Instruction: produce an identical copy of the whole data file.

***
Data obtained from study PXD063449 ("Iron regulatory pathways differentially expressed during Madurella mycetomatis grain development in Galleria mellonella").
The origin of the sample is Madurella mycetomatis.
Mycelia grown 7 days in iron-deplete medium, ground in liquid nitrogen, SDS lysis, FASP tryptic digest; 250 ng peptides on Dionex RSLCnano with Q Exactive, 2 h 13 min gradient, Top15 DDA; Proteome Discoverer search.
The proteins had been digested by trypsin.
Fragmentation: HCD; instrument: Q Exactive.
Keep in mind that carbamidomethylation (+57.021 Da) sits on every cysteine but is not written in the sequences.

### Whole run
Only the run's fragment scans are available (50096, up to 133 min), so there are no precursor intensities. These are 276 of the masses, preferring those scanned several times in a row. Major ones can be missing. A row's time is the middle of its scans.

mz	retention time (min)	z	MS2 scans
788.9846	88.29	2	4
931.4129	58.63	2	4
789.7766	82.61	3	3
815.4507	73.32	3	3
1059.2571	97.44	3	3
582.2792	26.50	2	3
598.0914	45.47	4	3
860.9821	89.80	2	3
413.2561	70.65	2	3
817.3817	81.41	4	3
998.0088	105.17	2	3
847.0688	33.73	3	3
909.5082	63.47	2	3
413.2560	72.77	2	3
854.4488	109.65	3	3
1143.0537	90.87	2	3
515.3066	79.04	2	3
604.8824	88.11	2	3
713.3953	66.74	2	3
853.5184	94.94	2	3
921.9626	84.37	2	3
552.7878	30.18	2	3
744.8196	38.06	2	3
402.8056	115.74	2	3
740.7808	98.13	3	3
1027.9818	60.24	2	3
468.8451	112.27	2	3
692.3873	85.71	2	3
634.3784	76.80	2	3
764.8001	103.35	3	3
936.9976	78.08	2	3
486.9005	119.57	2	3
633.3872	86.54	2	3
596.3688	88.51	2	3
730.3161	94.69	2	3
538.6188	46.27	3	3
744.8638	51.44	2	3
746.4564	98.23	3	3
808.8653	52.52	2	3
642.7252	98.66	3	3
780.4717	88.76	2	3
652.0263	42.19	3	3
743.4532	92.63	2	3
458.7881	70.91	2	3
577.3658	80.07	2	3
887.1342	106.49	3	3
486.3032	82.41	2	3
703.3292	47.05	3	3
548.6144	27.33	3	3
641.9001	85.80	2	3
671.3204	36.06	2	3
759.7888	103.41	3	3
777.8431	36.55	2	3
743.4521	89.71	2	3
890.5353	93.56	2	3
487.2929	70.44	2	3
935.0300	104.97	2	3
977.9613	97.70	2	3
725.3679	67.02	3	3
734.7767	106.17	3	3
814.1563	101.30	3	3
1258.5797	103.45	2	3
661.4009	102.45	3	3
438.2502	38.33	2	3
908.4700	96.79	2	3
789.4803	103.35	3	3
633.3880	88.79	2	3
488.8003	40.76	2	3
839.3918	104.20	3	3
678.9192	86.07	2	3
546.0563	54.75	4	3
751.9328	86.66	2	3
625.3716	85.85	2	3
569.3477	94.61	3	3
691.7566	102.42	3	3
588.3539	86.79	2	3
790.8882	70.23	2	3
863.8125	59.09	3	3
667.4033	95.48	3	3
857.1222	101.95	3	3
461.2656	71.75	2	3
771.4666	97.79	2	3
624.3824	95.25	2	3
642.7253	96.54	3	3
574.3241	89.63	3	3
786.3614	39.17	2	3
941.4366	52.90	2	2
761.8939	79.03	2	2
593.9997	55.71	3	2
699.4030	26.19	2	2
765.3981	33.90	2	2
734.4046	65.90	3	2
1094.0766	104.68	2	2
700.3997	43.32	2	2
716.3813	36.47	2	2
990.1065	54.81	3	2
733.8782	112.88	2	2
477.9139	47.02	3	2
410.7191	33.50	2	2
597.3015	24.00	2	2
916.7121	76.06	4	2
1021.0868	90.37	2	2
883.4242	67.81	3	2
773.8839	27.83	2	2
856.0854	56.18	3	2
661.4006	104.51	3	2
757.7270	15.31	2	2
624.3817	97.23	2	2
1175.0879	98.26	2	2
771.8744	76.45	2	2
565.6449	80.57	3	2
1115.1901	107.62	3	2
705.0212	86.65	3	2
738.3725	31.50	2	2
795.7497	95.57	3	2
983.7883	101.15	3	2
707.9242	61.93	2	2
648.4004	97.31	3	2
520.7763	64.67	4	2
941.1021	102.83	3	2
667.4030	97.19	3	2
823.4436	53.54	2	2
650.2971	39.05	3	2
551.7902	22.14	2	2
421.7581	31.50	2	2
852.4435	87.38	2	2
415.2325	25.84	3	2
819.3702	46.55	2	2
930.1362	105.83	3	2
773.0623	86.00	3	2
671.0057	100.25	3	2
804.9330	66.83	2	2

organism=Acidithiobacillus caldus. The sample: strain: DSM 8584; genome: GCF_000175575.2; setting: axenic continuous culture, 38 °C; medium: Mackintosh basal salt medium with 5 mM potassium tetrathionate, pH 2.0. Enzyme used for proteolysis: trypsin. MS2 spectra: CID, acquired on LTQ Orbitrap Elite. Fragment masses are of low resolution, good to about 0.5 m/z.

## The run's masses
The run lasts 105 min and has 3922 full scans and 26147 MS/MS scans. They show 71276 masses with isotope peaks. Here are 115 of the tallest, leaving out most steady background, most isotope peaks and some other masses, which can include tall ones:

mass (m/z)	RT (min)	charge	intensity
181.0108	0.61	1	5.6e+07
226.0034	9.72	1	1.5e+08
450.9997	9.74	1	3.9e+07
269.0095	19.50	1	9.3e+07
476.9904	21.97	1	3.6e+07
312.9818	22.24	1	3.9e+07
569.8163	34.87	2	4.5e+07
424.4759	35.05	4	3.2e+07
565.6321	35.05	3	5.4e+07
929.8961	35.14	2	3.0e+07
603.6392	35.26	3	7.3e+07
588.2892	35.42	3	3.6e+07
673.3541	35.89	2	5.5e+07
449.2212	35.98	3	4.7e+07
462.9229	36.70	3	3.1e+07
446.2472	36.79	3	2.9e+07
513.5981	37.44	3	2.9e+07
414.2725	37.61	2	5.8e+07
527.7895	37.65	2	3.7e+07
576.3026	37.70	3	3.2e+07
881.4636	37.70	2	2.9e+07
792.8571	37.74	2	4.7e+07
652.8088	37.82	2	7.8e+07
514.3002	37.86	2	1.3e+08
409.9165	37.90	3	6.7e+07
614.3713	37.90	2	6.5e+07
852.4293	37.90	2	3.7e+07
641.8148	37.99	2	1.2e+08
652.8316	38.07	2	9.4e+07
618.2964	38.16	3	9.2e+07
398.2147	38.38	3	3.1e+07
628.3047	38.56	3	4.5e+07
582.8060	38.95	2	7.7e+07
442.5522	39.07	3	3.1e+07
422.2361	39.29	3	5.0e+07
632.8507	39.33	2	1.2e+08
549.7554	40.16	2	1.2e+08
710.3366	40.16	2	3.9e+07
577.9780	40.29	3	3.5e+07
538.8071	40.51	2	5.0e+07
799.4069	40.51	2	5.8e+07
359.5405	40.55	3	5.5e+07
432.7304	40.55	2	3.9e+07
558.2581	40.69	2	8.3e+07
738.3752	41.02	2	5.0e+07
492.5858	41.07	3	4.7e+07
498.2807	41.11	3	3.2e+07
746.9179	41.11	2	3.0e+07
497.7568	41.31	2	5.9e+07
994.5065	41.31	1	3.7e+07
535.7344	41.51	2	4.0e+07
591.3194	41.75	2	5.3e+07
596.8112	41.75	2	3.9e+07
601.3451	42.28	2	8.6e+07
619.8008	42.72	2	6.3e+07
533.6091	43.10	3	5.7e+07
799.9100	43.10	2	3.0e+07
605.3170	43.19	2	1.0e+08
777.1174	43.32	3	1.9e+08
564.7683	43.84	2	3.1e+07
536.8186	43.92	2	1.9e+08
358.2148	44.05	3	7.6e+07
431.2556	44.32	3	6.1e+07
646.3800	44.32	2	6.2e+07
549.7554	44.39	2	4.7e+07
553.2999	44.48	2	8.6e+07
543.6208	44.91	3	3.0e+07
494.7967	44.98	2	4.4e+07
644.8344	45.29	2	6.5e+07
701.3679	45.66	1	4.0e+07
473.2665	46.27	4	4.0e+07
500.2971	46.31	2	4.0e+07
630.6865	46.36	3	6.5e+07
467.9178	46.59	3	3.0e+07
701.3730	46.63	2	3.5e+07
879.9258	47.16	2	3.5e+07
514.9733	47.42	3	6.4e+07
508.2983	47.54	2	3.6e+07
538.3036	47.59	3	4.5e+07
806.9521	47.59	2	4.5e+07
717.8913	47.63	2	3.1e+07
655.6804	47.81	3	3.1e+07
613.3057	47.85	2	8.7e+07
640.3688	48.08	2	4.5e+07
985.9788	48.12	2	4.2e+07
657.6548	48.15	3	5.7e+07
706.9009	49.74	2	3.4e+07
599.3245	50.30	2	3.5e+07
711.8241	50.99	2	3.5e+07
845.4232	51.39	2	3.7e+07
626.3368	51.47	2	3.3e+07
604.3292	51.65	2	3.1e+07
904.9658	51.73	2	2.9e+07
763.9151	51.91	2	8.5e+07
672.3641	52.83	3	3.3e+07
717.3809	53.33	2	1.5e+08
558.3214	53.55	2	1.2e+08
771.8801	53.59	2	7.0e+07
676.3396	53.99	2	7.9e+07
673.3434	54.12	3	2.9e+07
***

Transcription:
Data obtained from study PXD063449 ("Iron regulatory pathways differentially expressed during Madurella mycetomatis grain development in Galleria mellonella").
The origin of the sample is Madurella mycetomatis.
Mycelia grown 7 days in iron-deplete medium, ground in liquid nitrogen, SDS lysis, FASP tryptic digest; 250 ng peptides on Dionex RSLCnano with Q Exactive, 2 h 13 min gradient, Top15 DDA; Proteome Discoverer search.
The proteins had been digested by trypsin.
Fragmentation: HCD; instrument: Q Exactive.
Keep in mind that carbamidomethylation (+57.021 Da) sits on every cysteine but is not written in the sequences.

### Whole run
Only the run's fragment scans are available (50096, up to 133 min), so there are no precursor intensities. These are 276 of the masses, preferring those scanned several times in a row. Major ones can be missing. A row's time is the middle of its scans.

mz	retention time (min)	z	MS2 scans
788.9846	88.29	2	4
931.4129	58.63	2	4
789.7766	82.61	3	3
815.4507	73.32	3	3
1059.2571	97.44	3	3
582.2792	26.50	2	3
598.0914	45.47	4	3
860.9821	89.80	2	3
413.2561	70.65	2	3
817.3817	81.41	4	3
998.0088	105.17	2	3
847.0688	33.73	3	3
909.5082	63.47	2	3
413.2560	72.77	2	3
854.4488	109.65	3	3
1143.0537	90.87	2	3
515.3066	79.04	2	3
604.8824	88.11	2	3
713.3953	66.74	2	3
853.5184	94.94	2	3
921.9626	84.37	2	3
552.7878	30.18	2	3
744.8196	38.06	2	3
402.8056	115.74	2	3
740.7808	98.13	3	3
1027.9818	60.24	2	3
468.8451	112.27	2	3
692.3873	85.71	2	3
634.3784	76.80	2	3
764.8001	103.35	3	3
936.9976	78.08	2	3
486.9005	119.57	2	3
633.3872	86.54	2	3
596.3688	88.51	2	3
730.3161	94.69	2	3
538.6188	46.27	3	3
744.8638	51.44	2	3
746.4564	98.23	3	3
808.8653	52.52	2	3
642.7252	98.66	3	3
780.4717	88.76	2	3
652.0263	42.19	3	3
743.4532	92.63	2	3
458.7881	70.91	2	3
577.3658	80.07	2	3
887.1342	106.49	3	3
486.3032	82.41	2	3
703.3292	47.05	3	3
548.6144	27.33	3	3
641.9001	85.80	2	3
671.3204	36.06	2	3
759.7888	103.41	3	3
777.8431	36.55	2	3
743.4521	89.71	2	3
890.5353	93.56	2	3
487.2929	70.44	2	3
935.0300	104.97	2	3
977.9613	97.70	2	3
725.3679	67.02	3	3
734.7767	106.17	3	3
814.1563	101.30	3	3
1258.5797	103.45	2	3
661.4009	102.45	3	3
438.2502	38.33	2	3
908.4700	96.79	2	3
789.4803	103.35	3	3
633.3880	88.79	2	3
488.8003	40.76	2	3
839.3918	104.20	3	3
678.9192	86.07	2	3
546.0563	54.75	4	3
751.9328	86.66	2	3
625.3716	85.85	2	3
569.3477	94.61	3	3
691.7566	102.42	3	3
588.3539	86.79	2	3
790.8882	70.23	2	3
863.8125	59.09	3	3
667.4033	95.48	3	3
857.1222	101.95	3	3
461.2656	71.75	2	3
771.4666	97.79	2	3
624.3824	95.25	2	3
642.7253	96.54	3	3
574.3241	89.63	3	3
786.3614	39.17	2	3
941.4366	52.90	2	2
761.8939	79.03	2	2
593.9997	55.71	3	2
699.4030	26.19	2	2
765.3981	33.90	2	2
734.4046	65.90	3	2
1094.0766	104.68	2	2
700.3997	43.32	2	2
716.3813	36.47	2	2
990.1065	54.81	3	2
733.8782	112.88	2	2
477.9139	47.02	3	2
410.7191	33.50	2	2
597.3015	24.00	2	2
916.7121	76.06	4	2
1021.0868	90.37	2	2
883.4242	67.81	3	2
773.8839	27.83	2	2
856.0854	56.18	3	2
661.4006	104.51	3	2
757.7270	15.31	2	2
624.3817	97.23	2	2
1175.0879	98.26	2	2
771.8744	76.45	2	2
565.6449	80.57	3	2
1115.1901	107.62	3	2
705.0212	86.65	3	2
738.3725	31.50	2	2
795.7497	95.57	3	2
983.7883	101.15	3	2
707.9242	61.93	2	2
648.4004	97.31	3	2
520.7763	64.67	4	2
941.1021	102.83	3	2
667.4030	97.19	3	2
823.4436	53.54	2	2
650.2971	39.05	3	2
551.7902	22.14	2	2
421.7581	31.50	2	2
852.4435	87.38	2	2
415.2325	25.84	3	2
819.3702	46.55	2	2
930.1362	105.83	3	2
773.0623	86.00	3	2
671.0057	100.25	3	2
804.9330	66.83	2	2

organism=Acidithiobacillus caldus. The sample: strain: DSM 8584; genome: GCF_000175575.2; setting: axenic continuous culture, 38 °C; medium: Mackintosh basal salt medium with 5 mM potassium tetrathionate, pH 2.0. Enzyme used for proteolysis: trypsin. MS2 spectra: CID, acquired on LTQ Orbitrap Elite. Fragment masses are of low resolution, good to about 0.5 m/z.

## The run's masses
The run lasts 105 min and has 3922 full scans and 26147 MS/MS scans. They show 71276 masses with isotope peaks. Here are 115 of the tallest, leaving out most steady background, most isotope peaks and some other masses, which can include tall ones:

mass (m/z)	RT (min)	charge	intensity
181.0108	0.61	1	5.6e+07
226.0034	9.72	1	1.5e+08
450.9997	9.74	1	3.9e+07
269.0095	19.50	1	9.3e+07
476.9904	21.97	1	3.6e+07
312.9818	22.24	1	3.9e+07
569.8163	34.87	2	4.5e+07
424.4759	35.05	4	3.2e+07
565.6321	35.05	3	5.4e+07
929.8961	35.14	2	3.0e+07
603.6392	35.26	3	7.3e+07
588.2892	35.42	3	3.6e+07
673.3541	35.89	2	5.5e+07
449.2212	35.98	3	4.7e+07
462.9229	36.70	3	3.1e+07
446.2472	36.79	3	2.9e+07
513.5981	37.44	3	2.9e+07
414.2725	37.61	2	5.8e+07
527.7895	37.65	2	3.7e+07
576.3026	37.70	3	3.2e+07
881.4636	37.70	2	2.9e+07
792.8571	37.74	2	4.7e+07
652.8088	37.82	2	7.8e+07
514.3002	37.86	2	1.3e+08
409.9165	37.90	3	6.7e+07
614.3713	37.90	2	6.5e+07
852.4293	37.90	2	3.7e+07
641.8148	37.99	2	1.2e+08
652.8316	38.07	2	9.4e+07
618.2964	38.16	3	9.2e+07
398.2147	38.38	3	3.1e+07
628.3047	38.56	3	4.5e+07
582.8060	38.95	2	7.7e+07
442.5522	39.07	3	3.1e+07
422.2361	39.29	3	5.0e+07
632.8507	39.33	2	1.2e+08
549.7554	40.16	2	1.2e+08
710.3366	40.16	2	3.9e+07
577.9780	40.29	3	3.5e+07
538.8071	40.51	2	5.0e+07
799.4069	40.51	2	5.8e+07
359.5405	40.55	3	5.5e+07
432.7304	40.55	2	3.9e+07
558.2581	40.69	2	8.3e+07
738.3752	41.02	2	5.0e+07
492.5858	41.07	3	4.7e+07
498.2807	41.11	3	3.2e+07
746.9179	41.11	2	3.0e+07
497.7568	41.31	2	5.9e+07
994.5065	41.31	1	3.7e+07
535.7344	41.51	2	4.0e+07
591.3194	41.75	2	5.3e+07
596.8112	41.75	2	3.9e+07
601.3451	42.28	2	8.6e+07
619.8008	42.72	2	6.3e+07
533.6091	43.10	3	5.7e+07
799.9100	43.10	2	3.0e+07
605.3170	43.19	2	1.0e+08
777.1174	43.32	3	1.9e+08
564.7683	43.84	2	3.1e+07
536.8186	43.92	2	1.9e+08
358.2148	44.05	3	7.6e+07
431.2556	44.32	3	6.1e+07
646.3800	44.32	2	6.2e+07
549.7554	44.39	2	4.7e+07
553.2999	44.48	2	8.6e+07
543.6208	44.91	3	3.0e+07
494.7967	44.98	2	4.4e+07
644.8344	45.29	2	6.5e+07
701.3679	45.66	1	4.0e+07
473.2665	46.27	4	4.0e+07
500.2971	46.31	2	4.0e+07
630.6865	46.36	3	6.5e+07
467.9178	46.59	3	3.0e+07
701.3730	46.63	2	3.5e+07
879.9258	47.16	2	3.5e+07
514.9733	47.42	3	6.4e+07
508.2983	47.54	2	3.6e+07
538.3036	47.59	3	4.5e+07
806.9521	47.59	2	4.5e+07
717.8913	47.63	2	3.1e+07
655.6804	47.81	3	3.1e+07
613.3057	47.85	2	8.7e+07
640.3688	48.08	2	4.5e+07
985.9788	48.12	2	4.2e+07
657.6548	48.15	3	5.7e+07
706.9009	49.74	2	3.4e+07
599.3245	50.30	2	3.5e+07
711.8241	50.99	2	3.5e+07
845.4232	51.39	2	3.7e+07
626.3368	51.47	2	3.3e+07
604.3292	51.65	2	3.1e+07
904.9658	51.73	2	2.9e+07
763.9151	51.91	2	8.5e+07
672.3641	52.83	3	3.3e+07
717.3809	53.33	2	1.5e+08
558.3214	53.55	2	1.2e+08
771.8801	53.59	2	7.0e+07
676.3396	53.99	2	7.9e+07
673.3434	54.12	3	2.9e+07